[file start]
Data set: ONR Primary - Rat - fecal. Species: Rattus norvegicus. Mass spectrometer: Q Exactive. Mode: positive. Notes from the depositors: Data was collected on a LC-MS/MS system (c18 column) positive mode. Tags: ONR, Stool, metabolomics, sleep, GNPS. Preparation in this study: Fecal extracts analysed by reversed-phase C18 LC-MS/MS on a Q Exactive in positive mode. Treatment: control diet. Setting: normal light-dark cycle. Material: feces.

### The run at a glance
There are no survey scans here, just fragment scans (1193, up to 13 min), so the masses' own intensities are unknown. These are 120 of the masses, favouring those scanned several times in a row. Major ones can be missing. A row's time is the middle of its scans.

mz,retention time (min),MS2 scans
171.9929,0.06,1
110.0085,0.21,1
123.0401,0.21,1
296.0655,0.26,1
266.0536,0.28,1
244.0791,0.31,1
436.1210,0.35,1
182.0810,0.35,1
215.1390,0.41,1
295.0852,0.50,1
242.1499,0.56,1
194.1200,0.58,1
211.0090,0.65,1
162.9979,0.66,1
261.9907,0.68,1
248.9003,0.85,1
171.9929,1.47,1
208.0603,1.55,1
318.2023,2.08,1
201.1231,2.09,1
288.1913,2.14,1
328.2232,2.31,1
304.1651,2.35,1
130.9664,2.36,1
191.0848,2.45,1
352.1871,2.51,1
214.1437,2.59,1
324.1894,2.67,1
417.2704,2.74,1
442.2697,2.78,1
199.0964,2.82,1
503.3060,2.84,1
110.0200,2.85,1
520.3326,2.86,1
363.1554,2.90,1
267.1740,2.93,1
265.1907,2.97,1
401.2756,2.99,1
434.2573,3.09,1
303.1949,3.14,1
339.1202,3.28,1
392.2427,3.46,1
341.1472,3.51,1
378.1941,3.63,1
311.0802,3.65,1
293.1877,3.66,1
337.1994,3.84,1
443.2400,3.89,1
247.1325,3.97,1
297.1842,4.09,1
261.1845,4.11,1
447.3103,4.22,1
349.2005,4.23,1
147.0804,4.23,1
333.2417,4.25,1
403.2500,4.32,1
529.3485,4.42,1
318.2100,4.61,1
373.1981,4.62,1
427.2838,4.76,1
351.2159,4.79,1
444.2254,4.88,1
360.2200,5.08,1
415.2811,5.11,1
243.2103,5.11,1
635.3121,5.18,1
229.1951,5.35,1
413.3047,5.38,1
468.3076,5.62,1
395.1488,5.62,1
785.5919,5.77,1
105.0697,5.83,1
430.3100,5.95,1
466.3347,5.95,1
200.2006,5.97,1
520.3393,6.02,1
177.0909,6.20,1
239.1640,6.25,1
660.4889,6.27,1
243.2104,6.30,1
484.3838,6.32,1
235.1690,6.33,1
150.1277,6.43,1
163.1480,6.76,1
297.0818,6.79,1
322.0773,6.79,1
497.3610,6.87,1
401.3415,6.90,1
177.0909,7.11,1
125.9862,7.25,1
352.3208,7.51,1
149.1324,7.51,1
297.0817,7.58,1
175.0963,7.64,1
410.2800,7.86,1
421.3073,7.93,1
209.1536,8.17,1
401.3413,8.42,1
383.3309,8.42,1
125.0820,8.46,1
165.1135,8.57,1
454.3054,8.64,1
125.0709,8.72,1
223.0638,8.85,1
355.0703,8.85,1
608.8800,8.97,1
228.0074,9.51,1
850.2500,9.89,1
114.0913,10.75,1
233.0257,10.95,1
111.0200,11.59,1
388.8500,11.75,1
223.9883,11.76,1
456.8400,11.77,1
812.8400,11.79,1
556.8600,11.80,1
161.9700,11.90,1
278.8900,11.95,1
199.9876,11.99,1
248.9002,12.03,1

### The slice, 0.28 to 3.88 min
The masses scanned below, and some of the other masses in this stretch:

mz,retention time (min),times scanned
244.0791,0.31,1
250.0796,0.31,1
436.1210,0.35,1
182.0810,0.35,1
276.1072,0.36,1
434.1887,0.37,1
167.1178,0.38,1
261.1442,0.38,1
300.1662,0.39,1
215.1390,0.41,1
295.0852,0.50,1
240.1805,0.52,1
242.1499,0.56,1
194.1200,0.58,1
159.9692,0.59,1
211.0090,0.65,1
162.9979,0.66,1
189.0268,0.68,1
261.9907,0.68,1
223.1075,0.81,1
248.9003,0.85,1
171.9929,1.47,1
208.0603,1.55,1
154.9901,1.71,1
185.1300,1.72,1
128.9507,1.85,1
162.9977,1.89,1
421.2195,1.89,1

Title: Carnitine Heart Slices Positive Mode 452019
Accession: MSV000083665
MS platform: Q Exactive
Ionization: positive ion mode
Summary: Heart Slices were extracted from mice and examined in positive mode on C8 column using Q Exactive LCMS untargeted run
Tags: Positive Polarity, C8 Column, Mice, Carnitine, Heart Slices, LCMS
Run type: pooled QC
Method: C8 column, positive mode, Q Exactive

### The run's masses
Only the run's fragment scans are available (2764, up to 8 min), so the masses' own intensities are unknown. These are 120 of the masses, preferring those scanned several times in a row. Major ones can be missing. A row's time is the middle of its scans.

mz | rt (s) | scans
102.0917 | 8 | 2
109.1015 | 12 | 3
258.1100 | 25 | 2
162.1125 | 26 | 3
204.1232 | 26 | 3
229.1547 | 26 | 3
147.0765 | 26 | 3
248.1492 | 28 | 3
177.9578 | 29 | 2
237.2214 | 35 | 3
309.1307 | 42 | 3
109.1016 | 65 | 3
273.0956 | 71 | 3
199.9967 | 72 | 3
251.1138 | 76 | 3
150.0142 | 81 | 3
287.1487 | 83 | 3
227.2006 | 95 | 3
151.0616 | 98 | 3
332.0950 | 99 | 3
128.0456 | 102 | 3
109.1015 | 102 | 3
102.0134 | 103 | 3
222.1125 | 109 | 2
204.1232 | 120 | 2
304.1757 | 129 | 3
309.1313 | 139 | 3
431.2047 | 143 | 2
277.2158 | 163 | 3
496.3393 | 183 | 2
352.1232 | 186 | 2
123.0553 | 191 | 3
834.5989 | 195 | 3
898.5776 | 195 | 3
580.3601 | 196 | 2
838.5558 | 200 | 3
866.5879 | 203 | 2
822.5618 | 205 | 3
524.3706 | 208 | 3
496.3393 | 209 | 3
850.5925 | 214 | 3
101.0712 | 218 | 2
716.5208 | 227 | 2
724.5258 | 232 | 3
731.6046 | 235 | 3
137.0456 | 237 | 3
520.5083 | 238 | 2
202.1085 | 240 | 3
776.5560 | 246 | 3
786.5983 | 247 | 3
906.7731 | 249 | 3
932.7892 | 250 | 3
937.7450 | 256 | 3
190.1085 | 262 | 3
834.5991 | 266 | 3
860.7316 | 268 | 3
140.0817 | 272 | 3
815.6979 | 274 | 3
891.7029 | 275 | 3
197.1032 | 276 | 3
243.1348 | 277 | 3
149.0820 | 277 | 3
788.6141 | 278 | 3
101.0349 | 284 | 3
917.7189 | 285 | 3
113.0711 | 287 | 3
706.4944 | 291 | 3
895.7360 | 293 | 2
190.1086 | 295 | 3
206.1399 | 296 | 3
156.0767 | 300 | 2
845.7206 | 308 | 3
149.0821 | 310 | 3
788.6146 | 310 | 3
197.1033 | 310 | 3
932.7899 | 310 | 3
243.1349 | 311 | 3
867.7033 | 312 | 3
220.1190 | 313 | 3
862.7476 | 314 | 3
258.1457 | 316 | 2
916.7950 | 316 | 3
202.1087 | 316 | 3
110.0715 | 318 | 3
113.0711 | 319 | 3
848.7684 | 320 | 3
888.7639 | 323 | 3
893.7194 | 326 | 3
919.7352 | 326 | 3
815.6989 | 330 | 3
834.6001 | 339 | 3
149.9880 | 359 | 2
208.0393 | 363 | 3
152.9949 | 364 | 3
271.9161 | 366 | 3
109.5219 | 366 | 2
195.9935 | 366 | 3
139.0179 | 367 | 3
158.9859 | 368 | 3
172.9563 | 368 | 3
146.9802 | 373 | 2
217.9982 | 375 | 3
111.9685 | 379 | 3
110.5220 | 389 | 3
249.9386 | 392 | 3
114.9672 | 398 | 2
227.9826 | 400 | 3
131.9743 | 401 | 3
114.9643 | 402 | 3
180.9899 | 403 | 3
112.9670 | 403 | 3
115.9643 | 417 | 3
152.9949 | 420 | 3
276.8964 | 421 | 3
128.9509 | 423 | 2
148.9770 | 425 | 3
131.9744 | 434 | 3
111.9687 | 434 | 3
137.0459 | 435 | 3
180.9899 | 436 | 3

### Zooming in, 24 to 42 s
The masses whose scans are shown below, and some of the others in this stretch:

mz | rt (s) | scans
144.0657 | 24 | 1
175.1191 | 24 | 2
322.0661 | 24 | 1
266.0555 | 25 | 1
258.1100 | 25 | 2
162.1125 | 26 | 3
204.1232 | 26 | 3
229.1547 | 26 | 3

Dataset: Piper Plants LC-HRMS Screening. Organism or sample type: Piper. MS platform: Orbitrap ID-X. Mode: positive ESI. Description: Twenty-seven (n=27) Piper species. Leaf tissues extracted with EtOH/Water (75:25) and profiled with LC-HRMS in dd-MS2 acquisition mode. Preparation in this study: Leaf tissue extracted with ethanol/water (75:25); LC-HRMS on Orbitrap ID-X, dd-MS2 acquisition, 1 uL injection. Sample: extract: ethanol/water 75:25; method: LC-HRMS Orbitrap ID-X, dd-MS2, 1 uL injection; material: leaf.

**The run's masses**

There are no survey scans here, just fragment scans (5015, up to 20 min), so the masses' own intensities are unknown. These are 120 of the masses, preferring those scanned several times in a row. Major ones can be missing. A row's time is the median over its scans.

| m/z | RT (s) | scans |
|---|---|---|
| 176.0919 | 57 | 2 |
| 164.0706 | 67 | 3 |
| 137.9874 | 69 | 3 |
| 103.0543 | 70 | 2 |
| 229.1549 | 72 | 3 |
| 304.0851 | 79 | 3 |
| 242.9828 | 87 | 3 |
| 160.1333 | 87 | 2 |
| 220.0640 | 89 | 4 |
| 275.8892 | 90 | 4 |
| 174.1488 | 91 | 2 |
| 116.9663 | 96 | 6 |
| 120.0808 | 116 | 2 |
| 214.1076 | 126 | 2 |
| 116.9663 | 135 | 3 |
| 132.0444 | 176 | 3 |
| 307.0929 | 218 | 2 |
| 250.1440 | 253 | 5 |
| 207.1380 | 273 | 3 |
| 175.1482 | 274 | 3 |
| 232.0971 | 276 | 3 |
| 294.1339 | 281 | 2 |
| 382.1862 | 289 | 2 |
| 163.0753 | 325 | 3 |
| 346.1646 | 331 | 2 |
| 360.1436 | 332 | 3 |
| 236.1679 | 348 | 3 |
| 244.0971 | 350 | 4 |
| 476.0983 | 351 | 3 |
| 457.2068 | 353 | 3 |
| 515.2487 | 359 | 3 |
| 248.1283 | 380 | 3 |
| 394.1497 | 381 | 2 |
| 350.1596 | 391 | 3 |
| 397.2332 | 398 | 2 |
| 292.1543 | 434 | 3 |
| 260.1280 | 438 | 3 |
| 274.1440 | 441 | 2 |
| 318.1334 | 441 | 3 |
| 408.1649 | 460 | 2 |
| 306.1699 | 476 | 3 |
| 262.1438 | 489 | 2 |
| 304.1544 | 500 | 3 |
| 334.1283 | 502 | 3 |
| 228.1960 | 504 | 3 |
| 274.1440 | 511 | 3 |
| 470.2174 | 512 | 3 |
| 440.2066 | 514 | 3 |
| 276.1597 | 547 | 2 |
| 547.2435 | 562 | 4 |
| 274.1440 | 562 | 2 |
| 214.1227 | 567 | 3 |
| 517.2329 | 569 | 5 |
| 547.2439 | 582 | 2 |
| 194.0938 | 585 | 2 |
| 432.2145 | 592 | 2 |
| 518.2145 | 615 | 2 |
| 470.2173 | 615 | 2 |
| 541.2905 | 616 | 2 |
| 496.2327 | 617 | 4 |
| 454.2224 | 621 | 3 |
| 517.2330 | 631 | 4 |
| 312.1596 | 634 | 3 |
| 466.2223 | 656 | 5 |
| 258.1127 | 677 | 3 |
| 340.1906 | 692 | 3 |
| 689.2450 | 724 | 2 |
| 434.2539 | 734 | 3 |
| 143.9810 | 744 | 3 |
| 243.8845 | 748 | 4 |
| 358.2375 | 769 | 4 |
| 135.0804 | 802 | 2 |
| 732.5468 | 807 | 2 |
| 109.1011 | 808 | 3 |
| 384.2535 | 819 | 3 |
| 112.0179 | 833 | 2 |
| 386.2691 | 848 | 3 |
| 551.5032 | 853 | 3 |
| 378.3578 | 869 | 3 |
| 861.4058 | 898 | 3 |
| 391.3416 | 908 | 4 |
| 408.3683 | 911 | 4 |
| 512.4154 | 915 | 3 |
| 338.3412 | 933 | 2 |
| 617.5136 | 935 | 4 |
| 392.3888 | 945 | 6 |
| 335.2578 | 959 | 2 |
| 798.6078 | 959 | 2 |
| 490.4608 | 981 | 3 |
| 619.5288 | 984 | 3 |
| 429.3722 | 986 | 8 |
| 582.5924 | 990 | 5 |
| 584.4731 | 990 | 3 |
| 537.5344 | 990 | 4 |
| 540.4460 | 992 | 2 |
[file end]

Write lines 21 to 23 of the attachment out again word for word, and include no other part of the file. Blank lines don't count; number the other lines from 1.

171.9929,1.47,1
208.0603,1.55,1
318.2023,2.08,1